Russian Afghan veterans warn NATO against mistakes in pullout from Afghanistan

The Russian Union of Afghan War Veterans that unites many generals and officers who took part in the pullout of the Soviet limited contingent from Afghanistan are ready to respond to requests from NATO colleagues and share their materials, Union leader Frants Klintsevich told Interfax-AVN on Thursday.

"I have learned about the NATO request from the media, but I do not rule out it may be made. If that is necessary, my comrades-in-arms and I are ready to share with North Atlantic Alliance partners our analysis and recollections of the final stage of the Soviet forces on the Afghan land in 1989," said Klintsevich, Deputy Chairman of the State Duma Defense Committee.

The media said NATO had asked the Russian military to share materials regarding the Soviet pullout from Afghanistan in 1989 before withdrawing the International Security Assistance Force (ISAF) due in 2014.

The expert said there was a big difference between the pullout of the 40th army of the Soviet Armed Forces from Afghanistan and the pending withdrawal of the international coalition forces.

"More than 20 years ago our limited contingent was leaving Afghanistan in strict compliance with the Geneva accords. In spite of that, the Untied States and Pakistan were mounting assistance to the insurgents and we were leaving under the permanent threat of attacks on our columns and under fire. I remember that military operation well because our 345th separate airborne regiment was protecting the Soviet withdrawal from Afghanistan," Klintsevich stressed.

He thinks that the U.S. administration is repeating some mistakes of former Soviet leaders.

"For instance, there is a decision of the United States and Germany to keep some of their military specialists in Afghanistan after the pullout of the multinational forces from that country in 2014," he said.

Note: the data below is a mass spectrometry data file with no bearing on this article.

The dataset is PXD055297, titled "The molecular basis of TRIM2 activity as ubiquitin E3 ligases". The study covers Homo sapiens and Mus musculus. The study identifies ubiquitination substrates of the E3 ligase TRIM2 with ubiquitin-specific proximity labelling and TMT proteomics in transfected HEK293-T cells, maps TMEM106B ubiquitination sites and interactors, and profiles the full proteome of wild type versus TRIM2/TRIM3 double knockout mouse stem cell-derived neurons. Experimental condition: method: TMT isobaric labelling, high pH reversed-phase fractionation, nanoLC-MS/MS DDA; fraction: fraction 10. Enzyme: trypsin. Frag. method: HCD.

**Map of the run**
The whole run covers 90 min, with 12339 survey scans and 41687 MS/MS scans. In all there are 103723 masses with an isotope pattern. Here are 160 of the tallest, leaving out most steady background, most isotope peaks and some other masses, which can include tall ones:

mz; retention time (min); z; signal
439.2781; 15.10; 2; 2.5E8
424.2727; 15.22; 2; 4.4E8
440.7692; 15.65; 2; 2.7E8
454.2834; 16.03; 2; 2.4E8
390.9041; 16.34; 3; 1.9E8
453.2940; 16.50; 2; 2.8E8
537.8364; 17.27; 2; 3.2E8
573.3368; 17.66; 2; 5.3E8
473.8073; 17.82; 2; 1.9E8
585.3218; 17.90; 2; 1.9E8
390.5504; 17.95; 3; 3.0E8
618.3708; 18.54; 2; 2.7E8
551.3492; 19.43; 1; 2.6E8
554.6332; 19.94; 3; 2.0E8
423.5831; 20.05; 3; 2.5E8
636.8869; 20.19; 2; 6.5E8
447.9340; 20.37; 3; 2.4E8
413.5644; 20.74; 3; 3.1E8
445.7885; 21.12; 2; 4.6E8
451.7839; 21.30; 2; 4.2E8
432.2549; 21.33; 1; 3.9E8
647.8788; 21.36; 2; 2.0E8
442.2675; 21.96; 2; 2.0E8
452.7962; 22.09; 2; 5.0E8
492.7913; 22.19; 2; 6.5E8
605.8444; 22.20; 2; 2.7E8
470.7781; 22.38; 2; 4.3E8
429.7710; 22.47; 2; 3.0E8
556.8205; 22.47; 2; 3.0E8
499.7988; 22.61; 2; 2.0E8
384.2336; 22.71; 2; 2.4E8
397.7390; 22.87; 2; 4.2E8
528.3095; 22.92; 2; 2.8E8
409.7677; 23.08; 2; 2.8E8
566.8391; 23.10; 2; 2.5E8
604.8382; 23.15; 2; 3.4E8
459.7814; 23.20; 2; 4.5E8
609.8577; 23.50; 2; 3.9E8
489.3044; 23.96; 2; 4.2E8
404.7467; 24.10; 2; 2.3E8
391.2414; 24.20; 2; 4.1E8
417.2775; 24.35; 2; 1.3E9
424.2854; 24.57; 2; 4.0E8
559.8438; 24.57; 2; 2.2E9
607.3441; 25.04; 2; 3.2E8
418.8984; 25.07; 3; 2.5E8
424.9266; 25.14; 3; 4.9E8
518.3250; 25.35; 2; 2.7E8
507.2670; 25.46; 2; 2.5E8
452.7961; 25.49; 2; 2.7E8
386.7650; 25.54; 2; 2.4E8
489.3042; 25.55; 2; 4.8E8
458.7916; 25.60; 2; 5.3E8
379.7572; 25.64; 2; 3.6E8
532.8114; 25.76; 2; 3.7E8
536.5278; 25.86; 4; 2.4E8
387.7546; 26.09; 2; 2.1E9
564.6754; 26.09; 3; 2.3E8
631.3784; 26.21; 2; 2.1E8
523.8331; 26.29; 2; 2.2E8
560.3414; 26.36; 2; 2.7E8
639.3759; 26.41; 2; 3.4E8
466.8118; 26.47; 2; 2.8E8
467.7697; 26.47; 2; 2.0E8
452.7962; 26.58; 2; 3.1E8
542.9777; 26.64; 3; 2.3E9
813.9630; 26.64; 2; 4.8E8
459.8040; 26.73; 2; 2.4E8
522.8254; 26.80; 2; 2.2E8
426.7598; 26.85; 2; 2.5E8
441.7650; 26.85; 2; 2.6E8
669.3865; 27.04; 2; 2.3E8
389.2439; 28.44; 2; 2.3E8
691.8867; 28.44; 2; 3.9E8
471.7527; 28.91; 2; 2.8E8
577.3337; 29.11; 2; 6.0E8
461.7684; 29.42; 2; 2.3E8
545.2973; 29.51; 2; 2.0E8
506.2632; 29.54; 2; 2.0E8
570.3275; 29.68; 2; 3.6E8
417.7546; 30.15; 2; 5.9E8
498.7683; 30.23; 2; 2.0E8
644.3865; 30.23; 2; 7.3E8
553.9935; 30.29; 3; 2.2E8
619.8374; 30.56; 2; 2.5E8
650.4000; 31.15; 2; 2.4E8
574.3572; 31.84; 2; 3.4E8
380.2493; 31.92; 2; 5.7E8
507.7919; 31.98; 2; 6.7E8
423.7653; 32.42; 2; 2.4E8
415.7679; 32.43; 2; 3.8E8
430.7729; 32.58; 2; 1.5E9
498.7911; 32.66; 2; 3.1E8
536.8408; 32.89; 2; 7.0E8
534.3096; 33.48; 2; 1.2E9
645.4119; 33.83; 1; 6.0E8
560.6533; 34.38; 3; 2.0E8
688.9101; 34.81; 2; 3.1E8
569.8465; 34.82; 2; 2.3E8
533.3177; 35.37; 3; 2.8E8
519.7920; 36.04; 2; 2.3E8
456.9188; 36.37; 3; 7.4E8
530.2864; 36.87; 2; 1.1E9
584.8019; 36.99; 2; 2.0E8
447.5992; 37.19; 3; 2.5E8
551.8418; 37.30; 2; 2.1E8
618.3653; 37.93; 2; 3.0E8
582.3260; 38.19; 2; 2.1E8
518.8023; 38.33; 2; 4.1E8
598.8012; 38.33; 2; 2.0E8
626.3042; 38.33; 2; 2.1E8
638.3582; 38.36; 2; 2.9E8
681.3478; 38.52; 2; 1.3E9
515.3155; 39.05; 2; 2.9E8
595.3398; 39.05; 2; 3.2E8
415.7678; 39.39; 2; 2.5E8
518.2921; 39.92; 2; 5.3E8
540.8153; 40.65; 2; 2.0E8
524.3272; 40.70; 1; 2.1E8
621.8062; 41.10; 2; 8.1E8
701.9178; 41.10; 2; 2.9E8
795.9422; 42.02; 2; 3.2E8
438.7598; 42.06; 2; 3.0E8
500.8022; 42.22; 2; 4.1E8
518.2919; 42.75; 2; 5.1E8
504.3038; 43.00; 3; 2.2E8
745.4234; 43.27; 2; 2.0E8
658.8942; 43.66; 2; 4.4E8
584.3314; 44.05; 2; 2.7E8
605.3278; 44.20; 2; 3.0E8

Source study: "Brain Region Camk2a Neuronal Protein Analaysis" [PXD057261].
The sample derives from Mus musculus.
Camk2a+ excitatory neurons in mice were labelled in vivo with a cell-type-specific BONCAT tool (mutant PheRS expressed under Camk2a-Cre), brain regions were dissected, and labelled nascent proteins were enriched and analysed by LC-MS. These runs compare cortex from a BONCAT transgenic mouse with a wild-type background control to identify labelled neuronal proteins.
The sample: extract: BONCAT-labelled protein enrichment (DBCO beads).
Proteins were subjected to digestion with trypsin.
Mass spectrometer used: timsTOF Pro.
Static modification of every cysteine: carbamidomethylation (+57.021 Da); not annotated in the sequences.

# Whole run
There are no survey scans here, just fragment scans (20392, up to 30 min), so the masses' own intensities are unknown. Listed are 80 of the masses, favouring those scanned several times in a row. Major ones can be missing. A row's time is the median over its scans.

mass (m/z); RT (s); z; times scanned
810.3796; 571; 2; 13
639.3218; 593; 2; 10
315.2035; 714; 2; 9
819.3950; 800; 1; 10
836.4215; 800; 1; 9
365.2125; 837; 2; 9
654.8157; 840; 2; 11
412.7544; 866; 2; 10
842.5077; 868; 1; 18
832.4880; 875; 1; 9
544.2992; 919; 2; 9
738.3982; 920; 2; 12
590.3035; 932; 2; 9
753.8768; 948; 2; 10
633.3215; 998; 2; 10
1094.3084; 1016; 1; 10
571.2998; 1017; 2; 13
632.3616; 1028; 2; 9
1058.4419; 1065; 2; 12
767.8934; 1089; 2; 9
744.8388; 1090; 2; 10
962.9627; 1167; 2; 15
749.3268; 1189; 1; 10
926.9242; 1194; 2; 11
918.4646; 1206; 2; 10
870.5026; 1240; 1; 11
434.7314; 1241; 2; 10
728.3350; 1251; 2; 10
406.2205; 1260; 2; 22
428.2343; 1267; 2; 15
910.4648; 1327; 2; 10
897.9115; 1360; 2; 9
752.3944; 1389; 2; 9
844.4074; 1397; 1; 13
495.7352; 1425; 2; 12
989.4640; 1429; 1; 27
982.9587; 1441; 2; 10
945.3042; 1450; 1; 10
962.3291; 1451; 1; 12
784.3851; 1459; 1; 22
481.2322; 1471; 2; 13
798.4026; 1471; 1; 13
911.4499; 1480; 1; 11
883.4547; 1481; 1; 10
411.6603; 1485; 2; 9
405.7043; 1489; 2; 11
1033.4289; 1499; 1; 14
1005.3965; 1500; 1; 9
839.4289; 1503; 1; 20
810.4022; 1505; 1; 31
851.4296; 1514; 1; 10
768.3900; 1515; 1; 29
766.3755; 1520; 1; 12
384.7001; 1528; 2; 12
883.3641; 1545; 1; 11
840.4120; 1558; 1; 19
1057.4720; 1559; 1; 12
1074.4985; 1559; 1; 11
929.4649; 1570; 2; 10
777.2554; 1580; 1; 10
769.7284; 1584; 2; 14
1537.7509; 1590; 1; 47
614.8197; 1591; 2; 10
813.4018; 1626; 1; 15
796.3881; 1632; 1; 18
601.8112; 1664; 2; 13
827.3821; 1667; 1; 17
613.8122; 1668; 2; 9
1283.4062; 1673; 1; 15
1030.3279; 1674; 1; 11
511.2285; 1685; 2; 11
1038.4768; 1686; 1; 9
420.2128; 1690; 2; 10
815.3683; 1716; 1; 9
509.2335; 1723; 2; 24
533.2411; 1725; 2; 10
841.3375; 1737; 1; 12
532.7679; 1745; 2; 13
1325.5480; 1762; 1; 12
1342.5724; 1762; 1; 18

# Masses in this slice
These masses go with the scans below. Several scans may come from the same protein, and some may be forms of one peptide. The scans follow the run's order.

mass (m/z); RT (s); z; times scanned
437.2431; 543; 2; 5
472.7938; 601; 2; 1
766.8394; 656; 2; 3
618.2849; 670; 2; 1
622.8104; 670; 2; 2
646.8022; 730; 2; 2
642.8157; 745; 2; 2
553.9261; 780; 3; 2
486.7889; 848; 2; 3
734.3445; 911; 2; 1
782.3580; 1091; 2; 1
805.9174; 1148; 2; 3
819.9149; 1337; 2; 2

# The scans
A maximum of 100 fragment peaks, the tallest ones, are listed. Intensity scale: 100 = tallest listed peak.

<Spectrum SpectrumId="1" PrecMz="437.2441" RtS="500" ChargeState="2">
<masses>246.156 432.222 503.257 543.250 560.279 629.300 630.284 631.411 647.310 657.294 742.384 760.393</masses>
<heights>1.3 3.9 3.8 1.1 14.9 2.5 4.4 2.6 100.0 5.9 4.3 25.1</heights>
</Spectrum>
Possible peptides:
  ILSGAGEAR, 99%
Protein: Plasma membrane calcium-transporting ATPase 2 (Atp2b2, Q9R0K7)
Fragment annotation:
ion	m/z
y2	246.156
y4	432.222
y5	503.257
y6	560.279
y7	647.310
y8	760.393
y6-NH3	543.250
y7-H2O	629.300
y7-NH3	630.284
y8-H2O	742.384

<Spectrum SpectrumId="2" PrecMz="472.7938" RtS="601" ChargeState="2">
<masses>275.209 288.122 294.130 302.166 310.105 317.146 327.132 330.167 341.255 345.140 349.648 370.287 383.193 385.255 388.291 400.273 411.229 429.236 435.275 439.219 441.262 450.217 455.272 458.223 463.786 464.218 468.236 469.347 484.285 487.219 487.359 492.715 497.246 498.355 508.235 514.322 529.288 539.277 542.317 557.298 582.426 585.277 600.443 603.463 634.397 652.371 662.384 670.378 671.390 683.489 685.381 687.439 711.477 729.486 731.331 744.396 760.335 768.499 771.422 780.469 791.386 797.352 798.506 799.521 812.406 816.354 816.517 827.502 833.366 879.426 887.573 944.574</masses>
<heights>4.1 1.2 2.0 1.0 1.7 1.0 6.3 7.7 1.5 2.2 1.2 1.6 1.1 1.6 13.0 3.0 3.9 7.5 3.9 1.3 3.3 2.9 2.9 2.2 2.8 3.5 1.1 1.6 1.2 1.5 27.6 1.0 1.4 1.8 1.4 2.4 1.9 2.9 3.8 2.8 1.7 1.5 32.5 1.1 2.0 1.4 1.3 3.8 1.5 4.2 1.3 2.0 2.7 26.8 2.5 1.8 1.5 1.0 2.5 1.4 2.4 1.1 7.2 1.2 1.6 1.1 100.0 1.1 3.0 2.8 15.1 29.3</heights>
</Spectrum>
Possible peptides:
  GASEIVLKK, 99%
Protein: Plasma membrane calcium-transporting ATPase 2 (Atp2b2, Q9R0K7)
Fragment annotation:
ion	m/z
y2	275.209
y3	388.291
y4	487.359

"If the coalition forces are unable to control the situation in Afghanistan in the presence of more than 100,000 servicemen and a huge number of aircraft, it is not difficult to guess what will happen when the Americans and the Germans stay in that country after the pullout of the main ISAF forces. They can hide behind reinforced walls at best; but there will be no question of assistance to Afghan forces," Klintsevich said.

At the final stage of the withdrawal of the Soviet limited contingent from Afghanistan, "the Soviet administration under the pressure of President Najibullah tried to keep about 30,000 volunteers in that country to protect a road across the Salang Pass, on which the Afghan regime was supplied with armaments and food," the expert said.

"The volunteers were promised big money, almost ten times more than they were paid in the 40th army," he added. "Yet a detailed analysis of the situation showed that small forces were unable to withstand the situation in the country with the state of guerrilla warfare and there were no security guarantees. So, the attempt to leave behind volunteers appeared to be a pipe dream of Afghan leaders."

The media reported the signing of a strategic partnership agreement between U.S. and Afghan administrations concerning bilateral relations after the U.S. pullout from Afghanistan in 2014. The agreement provides the possibility to keep U.S. bases in Afghanistan after the ISAF leaves.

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